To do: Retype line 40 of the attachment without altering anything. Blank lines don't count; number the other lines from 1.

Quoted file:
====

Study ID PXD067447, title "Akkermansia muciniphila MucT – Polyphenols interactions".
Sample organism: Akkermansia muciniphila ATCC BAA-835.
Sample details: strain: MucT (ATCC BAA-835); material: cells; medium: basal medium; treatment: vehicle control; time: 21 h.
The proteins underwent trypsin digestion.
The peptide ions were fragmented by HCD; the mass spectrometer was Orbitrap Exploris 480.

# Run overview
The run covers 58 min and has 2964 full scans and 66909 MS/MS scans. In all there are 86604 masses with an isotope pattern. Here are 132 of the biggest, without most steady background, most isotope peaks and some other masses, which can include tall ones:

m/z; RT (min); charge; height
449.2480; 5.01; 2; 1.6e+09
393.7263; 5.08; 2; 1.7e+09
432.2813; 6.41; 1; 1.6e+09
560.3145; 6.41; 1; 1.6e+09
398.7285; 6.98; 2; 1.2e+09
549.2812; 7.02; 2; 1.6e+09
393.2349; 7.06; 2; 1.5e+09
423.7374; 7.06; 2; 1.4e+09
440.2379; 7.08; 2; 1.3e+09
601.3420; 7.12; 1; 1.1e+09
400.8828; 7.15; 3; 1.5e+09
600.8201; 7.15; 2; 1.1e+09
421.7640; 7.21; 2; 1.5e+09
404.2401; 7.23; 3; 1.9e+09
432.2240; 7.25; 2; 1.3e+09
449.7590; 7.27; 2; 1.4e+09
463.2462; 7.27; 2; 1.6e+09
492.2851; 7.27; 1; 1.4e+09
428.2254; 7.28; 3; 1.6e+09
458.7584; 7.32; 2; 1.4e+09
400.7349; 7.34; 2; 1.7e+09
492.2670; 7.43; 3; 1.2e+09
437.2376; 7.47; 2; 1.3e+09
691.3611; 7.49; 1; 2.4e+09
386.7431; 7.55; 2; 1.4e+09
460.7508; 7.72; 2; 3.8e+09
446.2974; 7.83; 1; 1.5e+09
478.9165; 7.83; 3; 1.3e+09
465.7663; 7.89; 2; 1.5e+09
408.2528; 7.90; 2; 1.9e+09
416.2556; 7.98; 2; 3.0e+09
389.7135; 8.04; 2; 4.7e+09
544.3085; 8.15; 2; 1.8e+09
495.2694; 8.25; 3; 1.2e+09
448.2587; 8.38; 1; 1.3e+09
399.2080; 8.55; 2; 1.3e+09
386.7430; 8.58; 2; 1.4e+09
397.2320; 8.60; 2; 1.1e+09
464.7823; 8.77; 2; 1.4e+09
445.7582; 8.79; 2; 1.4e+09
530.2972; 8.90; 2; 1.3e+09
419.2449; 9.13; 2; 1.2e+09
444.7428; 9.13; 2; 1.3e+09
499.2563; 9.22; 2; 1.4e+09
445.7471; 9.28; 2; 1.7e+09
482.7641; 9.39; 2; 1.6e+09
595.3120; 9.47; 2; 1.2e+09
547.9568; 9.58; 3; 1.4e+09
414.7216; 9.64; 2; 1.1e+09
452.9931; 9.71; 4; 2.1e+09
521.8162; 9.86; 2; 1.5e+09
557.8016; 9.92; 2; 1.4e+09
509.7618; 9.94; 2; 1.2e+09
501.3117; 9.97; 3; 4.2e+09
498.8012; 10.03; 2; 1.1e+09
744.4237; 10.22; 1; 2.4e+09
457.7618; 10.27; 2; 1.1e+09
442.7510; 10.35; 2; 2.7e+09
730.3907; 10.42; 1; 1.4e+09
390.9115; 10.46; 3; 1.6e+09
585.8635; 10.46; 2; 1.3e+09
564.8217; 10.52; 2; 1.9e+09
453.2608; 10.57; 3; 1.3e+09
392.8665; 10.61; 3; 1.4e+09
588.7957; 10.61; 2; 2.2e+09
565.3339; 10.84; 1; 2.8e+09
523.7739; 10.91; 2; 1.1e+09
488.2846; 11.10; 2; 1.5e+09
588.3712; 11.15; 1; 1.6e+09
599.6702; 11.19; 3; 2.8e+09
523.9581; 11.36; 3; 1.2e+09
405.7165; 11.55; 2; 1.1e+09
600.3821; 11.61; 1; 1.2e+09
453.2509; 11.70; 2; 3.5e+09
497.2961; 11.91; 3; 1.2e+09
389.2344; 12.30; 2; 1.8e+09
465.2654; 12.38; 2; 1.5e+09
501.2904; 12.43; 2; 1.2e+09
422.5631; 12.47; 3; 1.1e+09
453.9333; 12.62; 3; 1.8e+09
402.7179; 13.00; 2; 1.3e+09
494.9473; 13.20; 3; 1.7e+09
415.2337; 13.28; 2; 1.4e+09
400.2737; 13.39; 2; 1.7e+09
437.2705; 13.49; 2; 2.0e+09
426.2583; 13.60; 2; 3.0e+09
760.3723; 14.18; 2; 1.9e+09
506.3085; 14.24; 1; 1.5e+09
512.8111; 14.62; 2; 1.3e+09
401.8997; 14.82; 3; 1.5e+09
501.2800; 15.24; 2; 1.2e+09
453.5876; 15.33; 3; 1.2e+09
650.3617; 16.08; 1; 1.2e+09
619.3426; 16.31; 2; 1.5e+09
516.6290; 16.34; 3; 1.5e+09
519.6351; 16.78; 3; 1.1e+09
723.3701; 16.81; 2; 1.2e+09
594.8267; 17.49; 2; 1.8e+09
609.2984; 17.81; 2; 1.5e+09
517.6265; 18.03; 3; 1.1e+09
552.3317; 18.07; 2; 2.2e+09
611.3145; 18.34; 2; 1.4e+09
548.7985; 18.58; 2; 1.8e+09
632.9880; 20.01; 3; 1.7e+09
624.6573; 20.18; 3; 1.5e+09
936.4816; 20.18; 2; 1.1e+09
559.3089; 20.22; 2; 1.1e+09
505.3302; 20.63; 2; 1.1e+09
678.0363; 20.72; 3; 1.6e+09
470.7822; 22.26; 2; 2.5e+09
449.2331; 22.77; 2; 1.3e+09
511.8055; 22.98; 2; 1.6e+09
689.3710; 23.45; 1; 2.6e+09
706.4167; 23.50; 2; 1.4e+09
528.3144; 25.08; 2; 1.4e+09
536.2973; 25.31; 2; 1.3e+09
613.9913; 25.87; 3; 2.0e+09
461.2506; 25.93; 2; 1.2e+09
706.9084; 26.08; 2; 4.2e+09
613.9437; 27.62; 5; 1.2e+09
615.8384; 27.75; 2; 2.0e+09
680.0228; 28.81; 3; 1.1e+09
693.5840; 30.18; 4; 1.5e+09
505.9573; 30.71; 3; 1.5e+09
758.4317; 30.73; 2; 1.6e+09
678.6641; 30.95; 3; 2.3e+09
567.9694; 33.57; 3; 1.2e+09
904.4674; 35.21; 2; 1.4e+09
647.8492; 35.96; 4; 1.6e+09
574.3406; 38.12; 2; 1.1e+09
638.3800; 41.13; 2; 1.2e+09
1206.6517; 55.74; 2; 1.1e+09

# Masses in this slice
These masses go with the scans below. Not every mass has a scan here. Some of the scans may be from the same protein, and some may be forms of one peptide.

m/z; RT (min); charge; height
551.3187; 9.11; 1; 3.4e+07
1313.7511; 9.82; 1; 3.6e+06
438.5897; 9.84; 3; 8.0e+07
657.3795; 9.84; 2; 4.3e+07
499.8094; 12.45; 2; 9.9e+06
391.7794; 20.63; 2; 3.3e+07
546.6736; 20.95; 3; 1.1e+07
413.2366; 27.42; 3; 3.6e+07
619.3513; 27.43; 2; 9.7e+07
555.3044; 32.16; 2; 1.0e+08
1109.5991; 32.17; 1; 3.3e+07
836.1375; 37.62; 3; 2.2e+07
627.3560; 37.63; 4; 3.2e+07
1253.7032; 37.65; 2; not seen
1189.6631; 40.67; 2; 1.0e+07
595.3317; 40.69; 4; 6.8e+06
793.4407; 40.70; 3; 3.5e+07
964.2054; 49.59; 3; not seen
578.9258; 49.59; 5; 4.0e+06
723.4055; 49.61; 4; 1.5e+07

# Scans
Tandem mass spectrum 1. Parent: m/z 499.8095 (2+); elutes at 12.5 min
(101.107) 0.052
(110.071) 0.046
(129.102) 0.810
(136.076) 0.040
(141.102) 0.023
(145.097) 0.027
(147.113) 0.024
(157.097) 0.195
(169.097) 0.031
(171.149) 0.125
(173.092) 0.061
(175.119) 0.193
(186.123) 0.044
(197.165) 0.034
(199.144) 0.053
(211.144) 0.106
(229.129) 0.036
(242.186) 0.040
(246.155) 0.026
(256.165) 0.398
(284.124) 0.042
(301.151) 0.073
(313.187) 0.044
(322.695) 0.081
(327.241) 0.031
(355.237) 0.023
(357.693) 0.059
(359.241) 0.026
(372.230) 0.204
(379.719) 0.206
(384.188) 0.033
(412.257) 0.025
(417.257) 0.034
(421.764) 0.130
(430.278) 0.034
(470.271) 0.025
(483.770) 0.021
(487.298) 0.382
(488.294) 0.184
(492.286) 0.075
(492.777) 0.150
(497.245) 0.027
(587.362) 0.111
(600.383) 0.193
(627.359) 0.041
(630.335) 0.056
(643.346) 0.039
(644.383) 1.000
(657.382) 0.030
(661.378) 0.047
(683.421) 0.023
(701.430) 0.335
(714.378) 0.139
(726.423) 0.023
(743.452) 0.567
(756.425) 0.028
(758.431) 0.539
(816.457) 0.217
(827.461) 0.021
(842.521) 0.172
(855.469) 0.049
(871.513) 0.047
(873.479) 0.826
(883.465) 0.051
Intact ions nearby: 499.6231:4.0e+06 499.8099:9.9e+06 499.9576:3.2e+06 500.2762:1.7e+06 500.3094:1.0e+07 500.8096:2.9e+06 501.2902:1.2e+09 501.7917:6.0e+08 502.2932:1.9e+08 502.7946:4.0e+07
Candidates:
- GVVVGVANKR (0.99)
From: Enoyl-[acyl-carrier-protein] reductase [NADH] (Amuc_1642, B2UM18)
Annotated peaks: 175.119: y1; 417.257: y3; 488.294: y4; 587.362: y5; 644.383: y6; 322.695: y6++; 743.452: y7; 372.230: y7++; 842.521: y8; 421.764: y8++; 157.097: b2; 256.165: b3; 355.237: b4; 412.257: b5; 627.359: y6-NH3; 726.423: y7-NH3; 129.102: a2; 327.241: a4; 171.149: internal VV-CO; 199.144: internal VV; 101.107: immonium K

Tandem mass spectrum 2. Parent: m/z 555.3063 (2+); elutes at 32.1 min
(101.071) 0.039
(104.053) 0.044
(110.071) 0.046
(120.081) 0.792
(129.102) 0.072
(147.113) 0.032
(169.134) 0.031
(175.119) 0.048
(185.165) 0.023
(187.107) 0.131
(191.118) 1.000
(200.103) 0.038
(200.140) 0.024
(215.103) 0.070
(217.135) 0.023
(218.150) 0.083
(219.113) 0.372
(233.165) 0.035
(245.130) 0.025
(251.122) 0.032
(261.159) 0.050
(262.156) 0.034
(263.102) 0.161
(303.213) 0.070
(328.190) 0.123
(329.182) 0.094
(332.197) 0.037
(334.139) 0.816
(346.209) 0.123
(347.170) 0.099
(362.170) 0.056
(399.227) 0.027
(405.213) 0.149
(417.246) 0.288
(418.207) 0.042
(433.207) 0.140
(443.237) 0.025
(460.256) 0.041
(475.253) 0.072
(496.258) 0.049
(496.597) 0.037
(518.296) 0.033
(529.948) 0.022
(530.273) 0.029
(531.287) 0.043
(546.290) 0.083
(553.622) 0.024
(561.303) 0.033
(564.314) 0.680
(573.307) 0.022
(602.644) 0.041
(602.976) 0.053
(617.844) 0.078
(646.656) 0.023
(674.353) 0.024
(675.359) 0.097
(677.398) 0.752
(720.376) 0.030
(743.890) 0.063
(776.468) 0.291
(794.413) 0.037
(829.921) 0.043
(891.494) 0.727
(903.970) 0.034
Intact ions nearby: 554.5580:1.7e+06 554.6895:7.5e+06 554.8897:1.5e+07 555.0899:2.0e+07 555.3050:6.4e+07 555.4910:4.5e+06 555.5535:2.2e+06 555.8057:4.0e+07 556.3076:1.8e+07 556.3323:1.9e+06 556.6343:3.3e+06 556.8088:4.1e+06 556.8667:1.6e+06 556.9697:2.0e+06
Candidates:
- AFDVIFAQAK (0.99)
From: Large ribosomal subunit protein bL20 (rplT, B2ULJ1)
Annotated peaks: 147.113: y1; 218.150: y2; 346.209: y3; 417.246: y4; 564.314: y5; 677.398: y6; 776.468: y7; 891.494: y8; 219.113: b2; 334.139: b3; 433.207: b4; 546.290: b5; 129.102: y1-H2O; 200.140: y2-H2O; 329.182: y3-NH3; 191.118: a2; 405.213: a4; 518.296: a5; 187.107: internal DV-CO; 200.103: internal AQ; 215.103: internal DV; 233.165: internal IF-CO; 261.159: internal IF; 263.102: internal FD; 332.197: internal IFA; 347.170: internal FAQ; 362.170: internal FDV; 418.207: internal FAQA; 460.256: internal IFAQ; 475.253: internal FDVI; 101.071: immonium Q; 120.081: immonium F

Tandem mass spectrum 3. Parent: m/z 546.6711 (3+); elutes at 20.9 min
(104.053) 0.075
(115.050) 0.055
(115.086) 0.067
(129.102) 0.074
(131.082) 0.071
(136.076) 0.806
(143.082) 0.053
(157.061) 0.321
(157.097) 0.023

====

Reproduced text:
389.7135; 8.04; 2; 4.7e+09